Imagine your favorite world class service provider replacing the Board of Directors and key executives with people without any experience in managed services. Then limit the provider’s authorities to use their own funds or execute projects with the condition that key decisions for most routine business must go to another company, which has its own bureaucracy, priorities and little background in the provider’s industry. Then take certain procurement authority and put it in yet another company. All the while, your organization is held to the same expectations as other world class providers for delivering its services. Obviously, our provider would go out of business. Unfortunately, this is the situation of IT in the Government of Canada. However, if we organize and operate more like world class providers, we would be a very innovative, effective and efficient environment while accommodating the accountabilities of government.
Shared Services Canada
Shared Services Canada (SSC) was established by the Shared Services Act (SSA) “to standardize and consolidate … certain administrative services … and … enable those services to be provided more effectively and will support the efficient use of public money.” Innovation and security were implicit in the mandate, and the intent for SSC to manage its services as an enterprise is key (and somewhat unique). SSC has begun to successfully answer the question, “Would you prefer to have a few billion dollars hidden among departments or well managed in one fit-for-purpose organization?” Part of the reason for the Act and SSC was to consolidate risk into a fit-for-purpose organization that would have the expertise to assess and manage risk, thereby relieving the burden from departments with less ability to consistently assess risk. Also, the intention was to expand beyond IT into other areas – e.g., HR transactions – over time.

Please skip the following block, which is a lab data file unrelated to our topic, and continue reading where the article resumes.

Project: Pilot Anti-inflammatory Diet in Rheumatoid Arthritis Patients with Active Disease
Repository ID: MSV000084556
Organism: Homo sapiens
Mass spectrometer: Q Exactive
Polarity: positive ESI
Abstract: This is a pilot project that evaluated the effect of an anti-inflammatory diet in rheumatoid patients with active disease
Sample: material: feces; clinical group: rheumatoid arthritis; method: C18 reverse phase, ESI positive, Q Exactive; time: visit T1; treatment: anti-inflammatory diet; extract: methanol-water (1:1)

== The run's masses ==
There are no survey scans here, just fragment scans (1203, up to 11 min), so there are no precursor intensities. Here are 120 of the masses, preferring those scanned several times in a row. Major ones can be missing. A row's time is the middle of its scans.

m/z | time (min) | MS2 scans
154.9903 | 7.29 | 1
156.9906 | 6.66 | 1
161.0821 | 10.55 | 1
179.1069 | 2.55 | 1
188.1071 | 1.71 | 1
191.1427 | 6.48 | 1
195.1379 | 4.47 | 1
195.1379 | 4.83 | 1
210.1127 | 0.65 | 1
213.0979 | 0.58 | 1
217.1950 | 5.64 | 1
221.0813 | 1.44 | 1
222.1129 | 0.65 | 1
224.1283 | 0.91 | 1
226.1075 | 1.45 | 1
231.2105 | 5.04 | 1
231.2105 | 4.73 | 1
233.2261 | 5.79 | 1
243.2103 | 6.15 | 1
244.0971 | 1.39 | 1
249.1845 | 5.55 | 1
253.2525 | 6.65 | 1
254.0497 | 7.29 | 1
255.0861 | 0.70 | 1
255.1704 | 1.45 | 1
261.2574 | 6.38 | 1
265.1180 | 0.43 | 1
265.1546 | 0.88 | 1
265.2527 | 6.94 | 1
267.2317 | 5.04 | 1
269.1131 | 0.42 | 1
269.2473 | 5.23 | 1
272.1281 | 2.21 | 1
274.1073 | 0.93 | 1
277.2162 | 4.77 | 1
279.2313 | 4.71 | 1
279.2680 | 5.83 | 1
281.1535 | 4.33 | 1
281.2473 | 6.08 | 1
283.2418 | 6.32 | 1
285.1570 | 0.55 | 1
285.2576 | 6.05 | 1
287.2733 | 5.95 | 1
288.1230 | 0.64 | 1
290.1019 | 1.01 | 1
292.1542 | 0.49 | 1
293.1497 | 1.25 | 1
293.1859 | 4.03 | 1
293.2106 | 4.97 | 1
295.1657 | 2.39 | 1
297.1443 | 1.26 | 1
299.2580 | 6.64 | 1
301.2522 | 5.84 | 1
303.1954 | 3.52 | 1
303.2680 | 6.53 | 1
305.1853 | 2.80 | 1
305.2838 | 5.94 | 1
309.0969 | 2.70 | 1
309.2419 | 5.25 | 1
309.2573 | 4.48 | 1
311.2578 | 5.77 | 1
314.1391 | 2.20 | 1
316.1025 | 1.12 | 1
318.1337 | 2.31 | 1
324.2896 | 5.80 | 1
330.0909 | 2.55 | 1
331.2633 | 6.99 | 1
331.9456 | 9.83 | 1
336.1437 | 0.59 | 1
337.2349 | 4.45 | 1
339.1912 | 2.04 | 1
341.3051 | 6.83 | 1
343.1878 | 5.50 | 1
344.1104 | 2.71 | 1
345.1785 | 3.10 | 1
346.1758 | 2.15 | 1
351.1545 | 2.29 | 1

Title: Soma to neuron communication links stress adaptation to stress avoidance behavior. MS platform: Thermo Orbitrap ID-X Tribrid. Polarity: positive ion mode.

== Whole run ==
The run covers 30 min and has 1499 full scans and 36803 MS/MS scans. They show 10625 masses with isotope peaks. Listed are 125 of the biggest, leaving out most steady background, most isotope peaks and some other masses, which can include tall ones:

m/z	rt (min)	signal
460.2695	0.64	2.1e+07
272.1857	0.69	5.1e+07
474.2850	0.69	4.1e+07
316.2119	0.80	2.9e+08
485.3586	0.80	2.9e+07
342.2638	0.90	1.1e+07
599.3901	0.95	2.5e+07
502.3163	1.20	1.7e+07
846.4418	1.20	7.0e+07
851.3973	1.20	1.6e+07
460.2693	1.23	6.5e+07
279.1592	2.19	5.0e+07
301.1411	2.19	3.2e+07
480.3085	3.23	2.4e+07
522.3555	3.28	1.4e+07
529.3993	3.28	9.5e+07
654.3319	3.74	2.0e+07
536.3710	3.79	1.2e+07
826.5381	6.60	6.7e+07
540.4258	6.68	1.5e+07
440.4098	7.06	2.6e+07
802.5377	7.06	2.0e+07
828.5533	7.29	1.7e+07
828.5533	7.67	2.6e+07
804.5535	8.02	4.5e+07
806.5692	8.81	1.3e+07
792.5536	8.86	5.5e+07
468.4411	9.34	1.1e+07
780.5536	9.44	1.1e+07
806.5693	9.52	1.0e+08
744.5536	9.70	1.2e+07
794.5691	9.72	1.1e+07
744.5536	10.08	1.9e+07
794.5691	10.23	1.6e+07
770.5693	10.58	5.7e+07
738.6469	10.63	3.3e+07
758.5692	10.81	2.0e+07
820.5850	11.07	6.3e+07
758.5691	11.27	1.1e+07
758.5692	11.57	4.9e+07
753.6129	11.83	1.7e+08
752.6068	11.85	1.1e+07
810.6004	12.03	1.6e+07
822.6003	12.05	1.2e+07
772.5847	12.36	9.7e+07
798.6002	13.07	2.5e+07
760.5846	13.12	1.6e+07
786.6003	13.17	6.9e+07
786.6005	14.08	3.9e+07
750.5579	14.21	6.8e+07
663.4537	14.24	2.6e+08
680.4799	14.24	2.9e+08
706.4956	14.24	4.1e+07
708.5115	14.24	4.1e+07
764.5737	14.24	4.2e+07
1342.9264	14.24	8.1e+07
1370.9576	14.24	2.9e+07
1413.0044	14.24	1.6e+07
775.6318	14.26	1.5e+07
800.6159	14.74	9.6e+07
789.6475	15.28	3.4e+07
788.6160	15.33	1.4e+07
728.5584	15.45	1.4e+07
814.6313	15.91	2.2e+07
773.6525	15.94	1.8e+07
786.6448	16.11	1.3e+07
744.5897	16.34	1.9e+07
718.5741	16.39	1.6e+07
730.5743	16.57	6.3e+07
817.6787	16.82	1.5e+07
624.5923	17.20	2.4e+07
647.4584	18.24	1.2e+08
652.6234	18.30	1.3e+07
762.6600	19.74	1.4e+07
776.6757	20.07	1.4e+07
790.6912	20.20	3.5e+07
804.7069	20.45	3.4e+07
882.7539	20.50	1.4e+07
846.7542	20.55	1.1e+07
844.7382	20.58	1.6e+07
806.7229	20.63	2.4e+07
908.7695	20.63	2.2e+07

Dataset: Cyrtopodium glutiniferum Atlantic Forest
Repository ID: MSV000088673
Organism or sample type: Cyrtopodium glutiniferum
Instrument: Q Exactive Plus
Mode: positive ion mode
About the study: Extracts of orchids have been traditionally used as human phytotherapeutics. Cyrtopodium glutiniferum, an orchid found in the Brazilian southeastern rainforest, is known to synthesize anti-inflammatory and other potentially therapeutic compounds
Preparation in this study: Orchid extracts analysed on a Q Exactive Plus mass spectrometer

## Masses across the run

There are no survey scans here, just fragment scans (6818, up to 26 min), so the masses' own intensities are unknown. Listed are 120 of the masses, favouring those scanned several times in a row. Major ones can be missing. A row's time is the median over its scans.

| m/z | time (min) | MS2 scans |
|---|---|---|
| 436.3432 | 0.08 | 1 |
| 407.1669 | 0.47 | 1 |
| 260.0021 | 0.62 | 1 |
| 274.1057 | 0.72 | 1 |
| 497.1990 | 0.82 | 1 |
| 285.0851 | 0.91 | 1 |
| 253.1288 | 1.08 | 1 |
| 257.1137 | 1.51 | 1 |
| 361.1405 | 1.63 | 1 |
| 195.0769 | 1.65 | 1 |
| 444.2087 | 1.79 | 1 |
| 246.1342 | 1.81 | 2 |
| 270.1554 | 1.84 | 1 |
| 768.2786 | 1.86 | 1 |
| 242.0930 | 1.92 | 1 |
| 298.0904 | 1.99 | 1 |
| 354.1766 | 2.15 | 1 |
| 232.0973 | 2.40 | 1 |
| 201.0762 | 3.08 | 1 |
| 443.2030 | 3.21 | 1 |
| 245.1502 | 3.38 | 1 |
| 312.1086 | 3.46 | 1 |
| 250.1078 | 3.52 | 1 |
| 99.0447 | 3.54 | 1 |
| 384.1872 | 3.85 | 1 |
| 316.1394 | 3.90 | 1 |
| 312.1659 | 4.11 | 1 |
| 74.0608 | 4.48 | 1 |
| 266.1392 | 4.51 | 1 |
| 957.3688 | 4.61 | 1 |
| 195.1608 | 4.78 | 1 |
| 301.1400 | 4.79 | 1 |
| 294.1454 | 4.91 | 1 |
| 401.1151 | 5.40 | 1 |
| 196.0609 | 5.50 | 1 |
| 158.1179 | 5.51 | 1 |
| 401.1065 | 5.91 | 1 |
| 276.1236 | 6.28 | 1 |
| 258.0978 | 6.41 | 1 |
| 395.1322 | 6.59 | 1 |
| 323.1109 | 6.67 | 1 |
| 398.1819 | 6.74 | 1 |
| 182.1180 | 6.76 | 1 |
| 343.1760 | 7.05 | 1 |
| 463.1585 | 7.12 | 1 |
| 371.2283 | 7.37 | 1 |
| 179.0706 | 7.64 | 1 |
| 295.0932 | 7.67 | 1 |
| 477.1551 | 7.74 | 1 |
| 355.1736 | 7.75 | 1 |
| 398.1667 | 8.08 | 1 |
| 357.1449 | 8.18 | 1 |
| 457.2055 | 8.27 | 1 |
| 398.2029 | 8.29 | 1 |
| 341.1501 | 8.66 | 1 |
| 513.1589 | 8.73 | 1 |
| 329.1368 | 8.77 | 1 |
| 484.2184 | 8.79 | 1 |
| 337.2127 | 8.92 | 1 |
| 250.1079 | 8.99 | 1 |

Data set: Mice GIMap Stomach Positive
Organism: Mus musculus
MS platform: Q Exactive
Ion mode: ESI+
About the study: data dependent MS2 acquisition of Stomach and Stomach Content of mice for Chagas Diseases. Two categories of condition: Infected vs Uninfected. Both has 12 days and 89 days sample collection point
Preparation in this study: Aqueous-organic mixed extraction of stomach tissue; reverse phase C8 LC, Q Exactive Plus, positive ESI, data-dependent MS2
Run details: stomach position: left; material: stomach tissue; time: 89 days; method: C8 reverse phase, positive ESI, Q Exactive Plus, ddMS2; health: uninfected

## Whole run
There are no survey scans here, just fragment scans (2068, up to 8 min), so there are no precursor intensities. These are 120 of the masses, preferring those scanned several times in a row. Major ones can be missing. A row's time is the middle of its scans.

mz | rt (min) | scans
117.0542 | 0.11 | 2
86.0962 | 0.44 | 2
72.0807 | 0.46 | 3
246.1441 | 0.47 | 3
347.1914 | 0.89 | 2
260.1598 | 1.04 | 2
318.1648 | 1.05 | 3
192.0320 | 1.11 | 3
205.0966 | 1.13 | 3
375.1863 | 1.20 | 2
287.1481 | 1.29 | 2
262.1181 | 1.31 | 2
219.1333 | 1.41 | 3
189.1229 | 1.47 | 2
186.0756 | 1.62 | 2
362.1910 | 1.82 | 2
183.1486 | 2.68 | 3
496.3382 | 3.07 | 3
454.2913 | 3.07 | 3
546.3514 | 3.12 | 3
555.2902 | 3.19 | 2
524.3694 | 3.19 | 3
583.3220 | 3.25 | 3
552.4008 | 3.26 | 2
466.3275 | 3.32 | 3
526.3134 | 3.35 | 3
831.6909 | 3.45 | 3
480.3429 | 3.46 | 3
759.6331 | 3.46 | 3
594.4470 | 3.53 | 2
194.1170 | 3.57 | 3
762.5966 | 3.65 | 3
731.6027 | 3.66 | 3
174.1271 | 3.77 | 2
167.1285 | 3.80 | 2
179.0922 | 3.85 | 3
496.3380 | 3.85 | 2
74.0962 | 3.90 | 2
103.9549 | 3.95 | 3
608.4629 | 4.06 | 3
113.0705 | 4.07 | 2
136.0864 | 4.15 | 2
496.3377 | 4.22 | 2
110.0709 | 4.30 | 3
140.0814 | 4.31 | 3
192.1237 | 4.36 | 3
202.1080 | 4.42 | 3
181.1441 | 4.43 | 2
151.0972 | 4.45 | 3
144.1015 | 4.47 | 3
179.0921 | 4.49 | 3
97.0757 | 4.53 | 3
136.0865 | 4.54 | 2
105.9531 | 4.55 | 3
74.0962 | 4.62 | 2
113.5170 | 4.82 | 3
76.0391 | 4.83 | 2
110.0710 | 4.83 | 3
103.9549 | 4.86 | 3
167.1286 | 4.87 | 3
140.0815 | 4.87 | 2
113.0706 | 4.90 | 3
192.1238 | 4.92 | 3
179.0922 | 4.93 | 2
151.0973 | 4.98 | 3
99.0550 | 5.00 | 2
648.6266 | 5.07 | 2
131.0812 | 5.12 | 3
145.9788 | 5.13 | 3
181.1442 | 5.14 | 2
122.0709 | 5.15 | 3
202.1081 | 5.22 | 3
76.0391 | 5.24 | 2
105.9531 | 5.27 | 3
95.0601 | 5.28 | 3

Providing IT services is not core to Government departments – IT is core to SSC. SSC is now a multi-billion-dollar systems integrator and managed services provider serving well over a hundred client organizations. SSC has performed well by making significant savings for the Government while reducing incidents, increasing Government capabilities and security, with good and improving customer satisfaction and steadily increasing demand for its services. While SSC continues to mature in meeting expectations akin to world class providers, many of the remaining challenges are outside SSC’s control.